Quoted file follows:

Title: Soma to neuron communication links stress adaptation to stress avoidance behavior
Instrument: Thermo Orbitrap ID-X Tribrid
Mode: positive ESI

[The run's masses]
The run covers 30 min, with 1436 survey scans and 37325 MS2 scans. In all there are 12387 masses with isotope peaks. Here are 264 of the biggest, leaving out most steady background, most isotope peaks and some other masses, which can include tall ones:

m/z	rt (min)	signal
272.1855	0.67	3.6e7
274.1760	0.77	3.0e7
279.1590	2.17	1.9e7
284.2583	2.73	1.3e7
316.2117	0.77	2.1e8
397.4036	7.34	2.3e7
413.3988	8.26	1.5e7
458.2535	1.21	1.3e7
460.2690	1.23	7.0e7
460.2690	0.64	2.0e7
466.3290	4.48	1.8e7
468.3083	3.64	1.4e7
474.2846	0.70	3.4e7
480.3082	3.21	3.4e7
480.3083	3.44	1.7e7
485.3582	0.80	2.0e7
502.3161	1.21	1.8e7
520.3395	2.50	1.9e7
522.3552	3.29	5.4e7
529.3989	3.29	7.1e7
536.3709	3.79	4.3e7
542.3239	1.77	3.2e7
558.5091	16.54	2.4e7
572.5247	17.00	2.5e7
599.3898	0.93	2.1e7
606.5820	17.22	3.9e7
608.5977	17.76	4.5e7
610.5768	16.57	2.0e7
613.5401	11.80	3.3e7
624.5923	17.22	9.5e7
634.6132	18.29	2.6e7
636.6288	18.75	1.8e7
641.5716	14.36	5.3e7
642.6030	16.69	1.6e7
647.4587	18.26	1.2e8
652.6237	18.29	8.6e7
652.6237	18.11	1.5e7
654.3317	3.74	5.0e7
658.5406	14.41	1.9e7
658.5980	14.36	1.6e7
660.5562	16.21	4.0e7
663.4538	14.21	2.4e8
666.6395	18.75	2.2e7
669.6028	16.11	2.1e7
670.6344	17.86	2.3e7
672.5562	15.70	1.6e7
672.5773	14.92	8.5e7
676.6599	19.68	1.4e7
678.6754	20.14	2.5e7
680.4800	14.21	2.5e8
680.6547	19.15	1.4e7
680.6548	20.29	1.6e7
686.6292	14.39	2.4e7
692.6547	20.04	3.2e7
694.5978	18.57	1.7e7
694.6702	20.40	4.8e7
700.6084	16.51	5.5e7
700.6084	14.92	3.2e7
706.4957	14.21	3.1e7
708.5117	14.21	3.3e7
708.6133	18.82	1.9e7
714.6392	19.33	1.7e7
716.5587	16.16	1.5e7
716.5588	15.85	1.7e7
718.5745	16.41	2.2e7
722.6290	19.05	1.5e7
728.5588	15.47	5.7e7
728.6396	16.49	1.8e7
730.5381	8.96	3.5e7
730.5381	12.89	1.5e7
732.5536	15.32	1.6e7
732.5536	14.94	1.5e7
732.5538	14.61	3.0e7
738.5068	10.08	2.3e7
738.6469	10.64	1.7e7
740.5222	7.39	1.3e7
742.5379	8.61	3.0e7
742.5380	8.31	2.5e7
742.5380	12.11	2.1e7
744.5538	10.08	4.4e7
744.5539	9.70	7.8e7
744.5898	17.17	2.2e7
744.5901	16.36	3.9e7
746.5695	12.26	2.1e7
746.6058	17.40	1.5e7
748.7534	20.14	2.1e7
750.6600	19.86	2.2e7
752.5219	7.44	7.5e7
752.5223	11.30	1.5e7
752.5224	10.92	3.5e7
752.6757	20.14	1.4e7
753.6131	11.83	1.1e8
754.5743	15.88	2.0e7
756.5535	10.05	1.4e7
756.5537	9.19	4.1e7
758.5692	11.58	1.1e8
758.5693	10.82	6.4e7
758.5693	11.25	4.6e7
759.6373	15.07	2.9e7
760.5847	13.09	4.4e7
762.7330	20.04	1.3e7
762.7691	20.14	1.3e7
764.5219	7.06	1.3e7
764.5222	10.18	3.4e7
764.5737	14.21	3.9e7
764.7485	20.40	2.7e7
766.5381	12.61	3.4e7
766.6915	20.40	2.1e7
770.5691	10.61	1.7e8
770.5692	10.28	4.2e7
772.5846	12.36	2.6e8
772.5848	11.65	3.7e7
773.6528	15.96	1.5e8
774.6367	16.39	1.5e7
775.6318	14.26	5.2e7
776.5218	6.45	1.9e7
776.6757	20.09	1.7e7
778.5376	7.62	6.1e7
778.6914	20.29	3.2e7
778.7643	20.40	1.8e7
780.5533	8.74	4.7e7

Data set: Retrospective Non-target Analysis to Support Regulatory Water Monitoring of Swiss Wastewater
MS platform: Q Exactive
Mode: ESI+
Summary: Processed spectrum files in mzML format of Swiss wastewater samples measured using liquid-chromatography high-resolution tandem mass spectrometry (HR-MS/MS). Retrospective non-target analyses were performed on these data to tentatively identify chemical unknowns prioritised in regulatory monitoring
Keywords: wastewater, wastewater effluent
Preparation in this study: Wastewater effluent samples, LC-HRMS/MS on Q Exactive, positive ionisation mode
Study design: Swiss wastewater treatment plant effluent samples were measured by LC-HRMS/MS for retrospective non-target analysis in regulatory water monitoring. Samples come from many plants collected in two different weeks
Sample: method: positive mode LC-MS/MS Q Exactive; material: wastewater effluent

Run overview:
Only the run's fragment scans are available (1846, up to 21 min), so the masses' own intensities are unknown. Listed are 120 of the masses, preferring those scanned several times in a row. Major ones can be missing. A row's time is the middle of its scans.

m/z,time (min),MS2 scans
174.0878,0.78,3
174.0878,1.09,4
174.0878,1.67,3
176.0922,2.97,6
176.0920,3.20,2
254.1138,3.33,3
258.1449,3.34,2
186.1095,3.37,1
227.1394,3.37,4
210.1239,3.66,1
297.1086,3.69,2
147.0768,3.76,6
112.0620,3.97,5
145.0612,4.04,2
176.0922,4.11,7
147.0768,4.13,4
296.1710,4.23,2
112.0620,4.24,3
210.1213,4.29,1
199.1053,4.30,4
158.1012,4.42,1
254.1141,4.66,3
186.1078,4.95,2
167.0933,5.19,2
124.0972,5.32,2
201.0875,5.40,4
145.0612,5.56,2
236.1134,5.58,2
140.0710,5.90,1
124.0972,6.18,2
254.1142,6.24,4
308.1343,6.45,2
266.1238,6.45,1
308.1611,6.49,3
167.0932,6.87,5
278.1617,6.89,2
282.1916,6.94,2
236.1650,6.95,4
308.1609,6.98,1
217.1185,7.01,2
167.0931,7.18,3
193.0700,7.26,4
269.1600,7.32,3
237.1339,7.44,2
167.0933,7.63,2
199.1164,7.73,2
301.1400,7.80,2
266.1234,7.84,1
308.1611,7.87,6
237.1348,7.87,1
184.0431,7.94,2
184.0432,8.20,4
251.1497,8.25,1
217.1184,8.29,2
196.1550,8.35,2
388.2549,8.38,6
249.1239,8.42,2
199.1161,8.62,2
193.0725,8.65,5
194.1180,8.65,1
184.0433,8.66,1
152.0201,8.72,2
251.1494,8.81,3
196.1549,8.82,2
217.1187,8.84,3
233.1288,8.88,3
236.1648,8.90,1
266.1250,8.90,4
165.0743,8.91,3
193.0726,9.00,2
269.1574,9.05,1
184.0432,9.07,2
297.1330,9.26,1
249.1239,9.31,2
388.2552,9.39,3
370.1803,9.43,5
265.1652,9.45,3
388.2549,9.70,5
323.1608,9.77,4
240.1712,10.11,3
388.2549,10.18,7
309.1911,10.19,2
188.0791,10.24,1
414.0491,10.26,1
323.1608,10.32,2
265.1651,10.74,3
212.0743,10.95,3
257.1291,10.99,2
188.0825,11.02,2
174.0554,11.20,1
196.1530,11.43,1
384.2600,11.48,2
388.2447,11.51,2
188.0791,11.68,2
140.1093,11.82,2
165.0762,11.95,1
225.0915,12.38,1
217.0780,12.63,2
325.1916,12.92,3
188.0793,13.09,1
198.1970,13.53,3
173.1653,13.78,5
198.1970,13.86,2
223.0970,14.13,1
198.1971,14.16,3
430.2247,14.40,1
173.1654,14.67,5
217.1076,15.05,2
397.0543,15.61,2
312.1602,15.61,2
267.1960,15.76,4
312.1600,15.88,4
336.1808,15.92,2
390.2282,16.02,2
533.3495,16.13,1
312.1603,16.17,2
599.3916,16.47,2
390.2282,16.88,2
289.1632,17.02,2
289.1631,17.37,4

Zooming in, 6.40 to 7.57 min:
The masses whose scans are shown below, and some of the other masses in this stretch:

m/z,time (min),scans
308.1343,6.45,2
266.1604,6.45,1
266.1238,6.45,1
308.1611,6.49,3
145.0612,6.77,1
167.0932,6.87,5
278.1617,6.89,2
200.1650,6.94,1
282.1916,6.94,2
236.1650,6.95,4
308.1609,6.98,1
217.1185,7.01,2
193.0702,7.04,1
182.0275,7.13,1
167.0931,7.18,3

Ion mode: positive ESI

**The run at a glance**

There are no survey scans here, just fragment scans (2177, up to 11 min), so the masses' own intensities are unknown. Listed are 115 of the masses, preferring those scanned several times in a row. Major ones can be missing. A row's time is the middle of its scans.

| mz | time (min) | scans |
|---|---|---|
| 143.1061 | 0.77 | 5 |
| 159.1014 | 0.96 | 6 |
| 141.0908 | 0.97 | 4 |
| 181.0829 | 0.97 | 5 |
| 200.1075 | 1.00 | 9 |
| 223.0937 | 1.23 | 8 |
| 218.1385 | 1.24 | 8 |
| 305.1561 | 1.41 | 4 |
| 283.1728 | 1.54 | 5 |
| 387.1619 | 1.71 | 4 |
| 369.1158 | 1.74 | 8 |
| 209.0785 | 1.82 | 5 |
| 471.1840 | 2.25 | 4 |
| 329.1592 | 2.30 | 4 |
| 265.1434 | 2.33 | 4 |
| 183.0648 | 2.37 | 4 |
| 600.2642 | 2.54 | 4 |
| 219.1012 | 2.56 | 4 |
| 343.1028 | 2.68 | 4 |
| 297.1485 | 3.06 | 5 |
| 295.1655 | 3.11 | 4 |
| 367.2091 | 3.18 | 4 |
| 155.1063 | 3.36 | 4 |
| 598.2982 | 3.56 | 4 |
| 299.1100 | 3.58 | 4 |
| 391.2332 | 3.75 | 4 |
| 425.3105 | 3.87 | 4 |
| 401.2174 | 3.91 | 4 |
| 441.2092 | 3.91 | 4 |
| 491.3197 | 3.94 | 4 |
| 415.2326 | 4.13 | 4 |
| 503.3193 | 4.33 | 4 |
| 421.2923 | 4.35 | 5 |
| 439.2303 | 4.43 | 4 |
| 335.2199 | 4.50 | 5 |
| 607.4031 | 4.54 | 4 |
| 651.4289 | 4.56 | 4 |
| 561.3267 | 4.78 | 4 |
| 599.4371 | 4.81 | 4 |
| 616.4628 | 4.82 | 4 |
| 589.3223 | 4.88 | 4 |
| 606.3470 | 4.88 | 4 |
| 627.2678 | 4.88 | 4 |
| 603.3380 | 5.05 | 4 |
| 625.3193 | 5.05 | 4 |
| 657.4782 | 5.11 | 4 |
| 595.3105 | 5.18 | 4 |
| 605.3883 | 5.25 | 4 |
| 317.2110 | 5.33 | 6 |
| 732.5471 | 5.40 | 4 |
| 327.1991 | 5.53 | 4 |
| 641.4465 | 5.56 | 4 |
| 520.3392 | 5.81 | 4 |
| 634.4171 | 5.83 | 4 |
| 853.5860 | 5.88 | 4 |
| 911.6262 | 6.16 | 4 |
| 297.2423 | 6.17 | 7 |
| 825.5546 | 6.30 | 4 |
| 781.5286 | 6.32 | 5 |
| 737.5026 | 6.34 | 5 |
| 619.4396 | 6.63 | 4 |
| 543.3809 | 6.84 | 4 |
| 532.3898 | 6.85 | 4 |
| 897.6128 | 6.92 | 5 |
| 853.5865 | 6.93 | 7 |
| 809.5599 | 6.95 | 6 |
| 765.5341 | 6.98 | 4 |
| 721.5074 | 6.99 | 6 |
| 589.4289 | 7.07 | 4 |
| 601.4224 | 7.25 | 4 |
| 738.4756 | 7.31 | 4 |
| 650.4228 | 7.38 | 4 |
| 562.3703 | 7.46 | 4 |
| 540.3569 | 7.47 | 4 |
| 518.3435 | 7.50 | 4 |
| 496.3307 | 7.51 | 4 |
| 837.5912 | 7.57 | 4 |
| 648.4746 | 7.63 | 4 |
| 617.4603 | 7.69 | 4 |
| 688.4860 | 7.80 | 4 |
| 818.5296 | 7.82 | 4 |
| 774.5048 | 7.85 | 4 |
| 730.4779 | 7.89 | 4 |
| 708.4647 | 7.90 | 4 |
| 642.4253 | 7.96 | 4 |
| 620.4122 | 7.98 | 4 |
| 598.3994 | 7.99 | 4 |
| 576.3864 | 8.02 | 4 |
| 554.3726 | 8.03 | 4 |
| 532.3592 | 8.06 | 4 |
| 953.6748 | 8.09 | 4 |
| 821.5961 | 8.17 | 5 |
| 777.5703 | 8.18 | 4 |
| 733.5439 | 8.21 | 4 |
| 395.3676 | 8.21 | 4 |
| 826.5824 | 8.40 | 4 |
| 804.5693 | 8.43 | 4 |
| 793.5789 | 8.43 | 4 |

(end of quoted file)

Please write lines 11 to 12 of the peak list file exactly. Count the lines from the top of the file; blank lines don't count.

316.2117	0.77	2.1e8
397.4036	7.34	2.3e7